This feasibility study makes assumptions which run counter to the National Transport Master Plan objective of reducing cars from our roads.

Basically, the proposed tunnel requires a critical mass of vehicular movements which would be subject to the payment of a toll and hence contribute to the recovery of the capital outlay, maintenance costs and profits. This runs counter to current Maltese Transport policy, which (at least on paper) aims to reduce the use of private cars from our roads.

This is an issue which would undoubtedly be examined by the Environmental Impact Assessment (EIA) on the proposed Tunnel which study is currently in its initial stages after the Environment and Resources Authority recently approved the terms of reference of such a study. The EIA is an essential stage of the assessment of the project.

It was therefore irresponsible for the Minister of Transport, earlier this week, to announce that within six months an international call for tenders would be issued relative to the Malta-Gozo undersea Tunnel. Does this mean that the government considers the EIA irrelevant? This, in my opinion is the clear message being conveyed.

It is the worst form of bad governance as it undermines the efforts of the established authorities in carrying out their responsibilities. With this in mind, I have written to the Ombudsman and asked him to investigate this breach of good governance. Government should have the patience of awaiting the outcome of the EIA before taking any further decisions.

published in The Malta Independent on Sunday : 16 December 2018

Ktibt lill-Ombudsman dwar il-mina bejn Malta u Għawdex

 

Għadni kif, madwar siegħa ilu tajt ittra lill-Ombudsman biex jiftaħ investigazzjoni dwar il-mina bejn Malta u Għawdex.

Il-bieraħ il-Ministru Ian Borg ħabbar li fi żmien sitt xhur oħra ser joħroġ it-tender dwar il-mina taħt qiegħ il-baħar bejn Malta u Għawdex. Dan għamlu minkejja li l-istudju dwar l-impatti ambjentali (EIA) li dwaru s’issa ġiet konkluża biss il-konsultazzjoni pubblika dwar it-Terms of Reference għadu bil-kemm beda.

Apparti li dan hu l-ikbar diżrispett lejn l-Awtorità tal-Ambjent u r-Riżorsi da parti tal-amministrazzjoni pubblika tal-pajjiż, din id-dikjarazzjoni tal-Onorevoli Ministru hi ukoll indikazzjoni ċara ta’ nuqqas ta’ governanza tajba u twassal il-messaġġ ċar li l-proċess ta’ studju tal-impatti ambjentali hu meqjus bħala wieħed irrelevanti u li qed isir għalxejn għax id-deċiżjonijiet lesti irrispettivament minn dak li jista’ jirriżulta mill-istudji.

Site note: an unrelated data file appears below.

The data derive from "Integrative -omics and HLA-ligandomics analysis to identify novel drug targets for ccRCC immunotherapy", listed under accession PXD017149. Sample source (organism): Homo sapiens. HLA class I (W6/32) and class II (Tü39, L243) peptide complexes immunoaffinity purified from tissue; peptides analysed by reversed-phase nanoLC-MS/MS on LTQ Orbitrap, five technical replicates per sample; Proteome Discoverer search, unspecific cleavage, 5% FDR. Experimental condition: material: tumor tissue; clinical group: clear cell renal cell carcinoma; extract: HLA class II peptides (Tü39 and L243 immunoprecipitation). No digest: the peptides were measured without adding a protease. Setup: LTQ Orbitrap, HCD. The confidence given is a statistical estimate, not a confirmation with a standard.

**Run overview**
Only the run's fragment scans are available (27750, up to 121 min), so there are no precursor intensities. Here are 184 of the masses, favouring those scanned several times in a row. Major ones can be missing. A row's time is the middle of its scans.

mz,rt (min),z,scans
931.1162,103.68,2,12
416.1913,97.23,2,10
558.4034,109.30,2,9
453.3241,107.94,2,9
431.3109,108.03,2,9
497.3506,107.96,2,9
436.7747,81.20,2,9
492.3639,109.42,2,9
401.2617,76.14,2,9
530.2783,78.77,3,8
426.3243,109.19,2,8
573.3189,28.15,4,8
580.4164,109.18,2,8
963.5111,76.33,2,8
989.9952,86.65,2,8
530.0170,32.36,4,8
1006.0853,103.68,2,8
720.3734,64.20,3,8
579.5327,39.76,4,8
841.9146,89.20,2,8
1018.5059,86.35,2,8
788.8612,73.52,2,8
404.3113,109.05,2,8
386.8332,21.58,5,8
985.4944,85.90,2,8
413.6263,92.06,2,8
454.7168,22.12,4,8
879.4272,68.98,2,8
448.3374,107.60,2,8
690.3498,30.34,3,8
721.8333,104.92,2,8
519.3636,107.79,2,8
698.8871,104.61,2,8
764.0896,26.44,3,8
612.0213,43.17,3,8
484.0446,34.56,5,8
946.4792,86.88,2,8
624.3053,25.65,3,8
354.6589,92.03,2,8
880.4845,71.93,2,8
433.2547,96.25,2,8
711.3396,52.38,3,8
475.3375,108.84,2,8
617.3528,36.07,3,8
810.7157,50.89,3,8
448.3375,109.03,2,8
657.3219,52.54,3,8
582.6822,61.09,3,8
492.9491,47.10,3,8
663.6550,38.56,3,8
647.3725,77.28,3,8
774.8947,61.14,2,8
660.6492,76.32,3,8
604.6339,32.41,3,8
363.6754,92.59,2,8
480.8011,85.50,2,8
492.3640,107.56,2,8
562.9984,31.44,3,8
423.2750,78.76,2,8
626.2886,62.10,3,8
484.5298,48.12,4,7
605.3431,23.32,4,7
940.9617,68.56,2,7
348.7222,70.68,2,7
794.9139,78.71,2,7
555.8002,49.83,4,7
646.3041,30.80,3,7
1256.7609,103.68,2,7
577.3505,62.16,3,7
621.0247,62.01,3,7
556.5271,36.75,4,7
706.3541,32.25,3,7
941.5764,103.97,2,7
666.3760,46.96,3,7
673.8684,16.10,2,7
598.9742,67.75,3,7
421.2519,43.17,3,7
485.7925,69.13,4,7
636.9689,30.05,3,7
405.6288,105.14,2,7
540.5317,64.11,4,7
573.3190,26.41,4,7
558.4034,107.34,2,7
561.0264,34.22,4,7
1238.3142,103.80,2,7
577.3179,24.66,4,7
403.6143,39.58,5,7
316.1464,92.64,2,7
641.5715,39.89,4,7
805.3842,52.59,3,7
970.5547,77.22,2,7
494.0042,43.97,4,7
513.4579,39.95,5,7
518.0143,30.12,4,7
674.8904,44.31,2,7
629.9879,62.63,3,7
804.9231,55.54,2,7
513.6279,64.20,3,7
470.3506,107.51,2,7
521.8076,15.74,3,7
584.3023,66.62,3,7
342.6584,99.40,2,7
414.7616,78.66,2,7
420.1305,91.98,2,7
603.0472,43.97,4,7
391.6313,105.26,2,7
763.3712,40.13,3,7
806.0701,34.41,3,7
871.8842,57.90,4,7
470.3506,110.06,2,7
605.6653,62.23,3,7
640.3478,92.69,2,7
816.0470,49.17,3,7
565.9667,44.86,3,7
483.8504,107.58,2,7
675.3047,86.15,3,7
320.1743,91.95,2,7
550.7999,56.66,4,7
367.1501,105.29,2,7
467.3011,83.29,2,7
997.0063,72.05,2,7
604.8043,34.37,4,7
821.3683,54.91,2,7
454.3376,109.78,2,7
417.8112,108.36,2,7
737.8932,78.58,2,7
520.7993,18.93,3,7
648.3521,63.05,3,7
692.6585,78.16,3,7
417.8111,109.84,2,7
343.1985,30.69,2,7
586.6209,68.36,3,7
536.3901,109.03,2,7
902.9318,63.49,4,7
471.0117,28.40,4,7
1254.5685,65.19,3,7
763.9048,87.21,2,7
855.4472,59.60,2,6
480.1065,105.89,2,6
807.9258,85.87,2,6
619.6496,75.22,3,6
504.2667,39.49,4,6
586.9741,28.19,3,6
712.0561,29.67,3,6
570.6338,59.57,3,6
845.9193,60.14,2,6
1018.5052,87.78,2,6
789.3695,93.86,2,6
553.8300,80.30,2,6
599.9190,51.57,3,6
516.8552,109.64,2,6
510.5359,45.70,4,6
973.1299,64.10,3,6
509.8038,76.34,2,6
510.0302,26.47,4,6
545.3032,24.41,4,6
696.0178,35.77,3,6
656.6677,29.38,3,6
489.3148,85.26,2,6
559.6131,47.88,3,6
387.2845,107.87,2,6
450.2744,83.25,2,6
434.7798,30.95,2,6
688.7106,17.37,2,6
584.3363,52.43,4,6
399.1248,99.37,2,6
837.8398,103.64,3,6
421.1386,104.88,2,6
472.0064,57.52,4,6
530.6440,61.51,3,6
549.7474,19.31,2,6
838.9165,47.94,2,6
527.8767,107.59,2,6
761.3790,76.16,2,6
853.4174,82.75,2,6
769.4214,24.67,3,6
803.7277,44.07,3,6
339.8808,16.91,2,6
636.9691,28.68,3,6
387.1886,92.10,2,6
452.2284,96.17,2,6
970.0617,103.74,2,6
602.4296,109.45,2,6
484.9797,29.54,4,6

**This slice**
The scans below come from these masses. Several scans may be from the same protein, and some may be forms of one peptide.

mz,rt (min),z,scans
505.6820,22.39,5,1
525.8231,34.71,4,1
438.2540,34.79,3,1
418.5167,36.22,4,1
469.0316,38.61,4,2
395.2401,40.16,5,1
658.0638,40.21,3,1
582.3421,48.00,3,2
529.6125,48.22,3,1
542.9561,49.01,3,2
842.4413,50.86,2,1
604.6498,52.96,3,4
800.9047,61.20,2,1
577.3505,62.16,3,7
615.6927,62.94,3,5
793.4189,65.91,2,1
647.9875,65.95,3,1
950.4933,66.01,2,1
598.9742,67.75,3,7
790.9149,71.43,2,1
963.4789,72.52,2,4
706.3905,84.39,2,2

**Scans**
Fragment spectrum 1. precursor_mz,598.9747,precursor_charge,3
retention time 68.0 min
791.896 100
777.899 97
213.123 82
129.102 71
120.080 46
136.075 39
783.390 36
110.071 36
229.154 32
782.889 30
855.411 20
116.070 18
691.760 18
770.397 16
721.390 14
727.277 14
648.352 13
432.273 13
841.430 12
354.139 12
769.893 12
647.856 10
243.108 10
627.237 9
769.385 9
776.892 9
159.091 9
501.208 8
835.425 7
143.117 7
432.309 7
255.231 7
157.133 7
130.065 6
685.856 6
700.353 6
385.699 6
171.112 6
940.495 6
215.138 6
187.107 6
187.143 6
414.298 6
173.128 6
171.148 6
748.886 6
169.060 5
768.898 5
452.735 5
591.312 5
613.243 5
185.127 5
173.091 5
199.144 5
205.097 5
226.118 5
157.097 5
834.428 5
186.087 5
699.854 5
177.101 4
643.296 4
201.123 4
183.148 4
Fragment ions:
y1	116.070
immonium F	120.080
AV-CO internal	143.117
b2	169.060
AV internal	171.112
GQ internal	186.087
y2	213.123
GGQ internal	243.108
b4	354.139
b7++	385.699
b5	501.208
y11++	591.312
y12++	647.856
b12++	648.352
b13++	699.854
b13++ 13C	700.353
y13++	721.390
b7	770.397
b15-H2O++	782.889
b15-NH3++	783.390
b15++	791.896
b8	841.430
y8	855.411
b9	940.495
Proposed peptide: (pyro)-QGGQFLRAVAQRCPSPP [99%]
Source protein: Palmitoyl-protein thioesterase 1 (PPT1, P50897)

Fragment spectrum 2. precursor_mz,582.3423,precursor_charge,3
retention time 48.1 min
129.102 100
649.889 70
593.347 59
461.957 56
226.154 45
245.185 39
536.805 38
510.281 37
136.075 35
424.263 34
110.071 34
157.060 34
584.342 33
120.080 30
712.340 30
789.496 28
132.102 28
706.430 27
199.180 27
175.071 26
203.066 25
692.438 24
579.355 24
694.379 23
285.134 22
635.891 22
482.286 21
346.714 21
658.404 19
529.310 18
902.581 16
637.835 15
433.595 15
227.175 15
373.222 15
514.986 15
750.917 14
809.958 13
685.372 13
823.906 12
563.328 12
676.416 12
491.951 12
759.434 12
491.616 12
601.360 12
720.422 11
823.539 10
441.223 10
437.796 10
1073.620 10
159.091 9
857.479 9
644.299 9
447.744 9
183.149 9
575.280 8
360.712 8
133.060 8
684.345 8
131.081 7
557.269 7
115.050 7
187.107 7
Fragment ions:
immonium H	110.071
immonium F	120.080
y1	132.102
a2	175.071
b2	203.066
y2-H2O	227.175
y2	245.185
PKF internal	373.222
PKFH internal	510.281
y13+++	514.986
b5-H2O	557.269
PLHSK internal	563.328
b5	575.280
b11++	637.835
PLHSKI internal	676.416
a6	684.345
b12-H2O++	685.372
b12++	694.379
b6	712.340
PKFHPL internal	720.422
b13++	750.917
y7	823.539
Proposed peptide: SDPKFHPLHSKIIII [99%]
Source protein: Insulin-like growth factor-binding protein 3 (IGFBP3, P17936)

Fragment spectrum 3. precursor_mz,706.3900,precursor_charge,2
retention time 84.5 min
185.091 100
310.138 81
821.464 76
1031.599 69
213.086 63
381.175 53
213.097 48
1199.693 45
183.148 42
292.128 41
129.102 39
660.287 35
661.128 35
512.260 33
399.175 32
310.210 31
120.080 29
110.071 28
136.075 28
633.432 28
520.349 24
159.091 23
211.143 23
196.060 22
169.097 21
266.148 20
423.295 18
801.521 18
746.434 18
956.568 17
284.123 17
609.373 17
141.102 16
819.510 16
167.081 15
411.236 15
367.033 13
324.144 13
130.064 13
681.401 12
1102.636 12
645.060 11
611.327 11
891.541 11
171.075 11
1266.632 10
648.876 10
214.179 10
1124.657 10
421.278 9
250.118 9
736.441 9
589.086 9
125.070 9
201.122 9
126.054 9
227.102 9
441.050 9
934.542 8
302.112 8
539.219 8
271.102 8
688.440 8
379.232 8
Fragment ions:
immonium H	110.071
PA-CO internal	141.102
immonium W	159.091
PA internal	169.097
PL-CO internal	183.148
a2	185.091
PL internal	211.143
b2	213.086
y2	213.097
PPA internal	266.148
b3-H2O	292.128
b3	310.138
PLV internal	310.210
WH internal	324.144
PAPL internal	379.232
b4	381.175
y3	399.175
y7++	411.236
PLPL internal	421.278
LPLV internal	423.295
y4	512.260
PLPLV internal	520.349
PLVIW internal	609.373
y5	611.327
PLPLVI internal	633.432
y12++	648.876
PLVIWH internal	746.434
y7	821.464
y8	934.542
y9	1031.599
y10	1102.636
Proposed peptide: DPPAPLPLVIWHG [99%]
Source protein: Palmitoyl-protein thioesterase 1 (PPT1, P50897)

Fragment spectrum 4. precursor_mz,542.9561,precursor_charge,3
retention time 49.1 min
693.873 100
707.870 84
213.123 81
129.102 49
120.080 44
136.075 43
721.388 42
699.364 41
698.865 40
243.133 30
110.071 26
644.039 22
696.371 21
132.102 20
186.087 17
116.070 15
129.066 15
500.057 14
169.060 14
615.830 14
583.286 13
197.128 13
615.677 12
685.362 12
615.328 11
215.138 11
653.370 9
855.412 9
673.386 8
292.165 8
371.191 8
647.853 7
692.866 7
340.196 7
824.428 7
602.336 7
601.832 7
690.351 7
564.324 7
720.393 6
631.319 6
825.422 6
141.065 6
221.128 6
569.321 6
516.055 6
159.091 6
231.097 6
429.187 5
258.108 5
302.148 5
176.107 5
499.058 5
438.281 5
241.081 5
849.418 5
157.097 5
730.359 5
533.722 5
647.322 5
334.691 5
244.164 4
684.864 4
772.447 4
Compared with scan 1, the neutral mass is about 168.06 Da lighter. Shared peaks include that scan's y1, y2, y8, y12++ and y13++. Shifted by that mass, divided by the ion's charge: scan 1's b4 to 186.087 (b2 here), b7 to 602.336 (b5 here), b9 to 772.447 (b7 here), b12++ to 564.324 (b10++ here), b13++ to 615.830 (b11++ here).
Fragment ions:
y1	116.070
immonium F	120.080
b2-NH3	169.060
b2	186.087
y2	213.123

Fil-dawl ta’ dan għan-nom ta’ Alternattiva Demokratika jiena dal-għodu tlabt lill-Ombudsman biex jinvestiga u jieħu dawk il-passi li jidhirlu meħtieġa.

Ma nistgħux nibqgħu sejrin hekk. Kif nippretendu lin-nies jagħtu kaz u jsegwu il-liġi, jekk il-Ministru b’imġiebtu jiġi jaqa’ u jqum?

€55 million down the drain

Our roads are bursting at the seams. We all agree that this is an accurate statement, but the problem is with identifying sustainable solutions addressing the issue.

Government has opted for the solution which focuses on an upgrading of the road network: widening roads, reorganising road intersections, constructing flyovers and underpasses. These solutions may reduce commuting time in the short term but they will, however, in the long term inevitably increase the number of cars on our roads, as a result making the situation even worse than it is now. This is a policy which sends one clear message: the private car is the transport policy makers’ preferred mode of transport.

This policy option is clearly unsustainable.

Malta’s transport policy makers have – time and again – failed to understand that the foundations of transport policy in Malta have to be based on the simple fact that everywhere is close by – a stone’s throw away. An efficient public transport system would solve most of our mobility needs. However, for public transport to feature more prominently in the manner we select our mobility requirements, subsidies are not enough.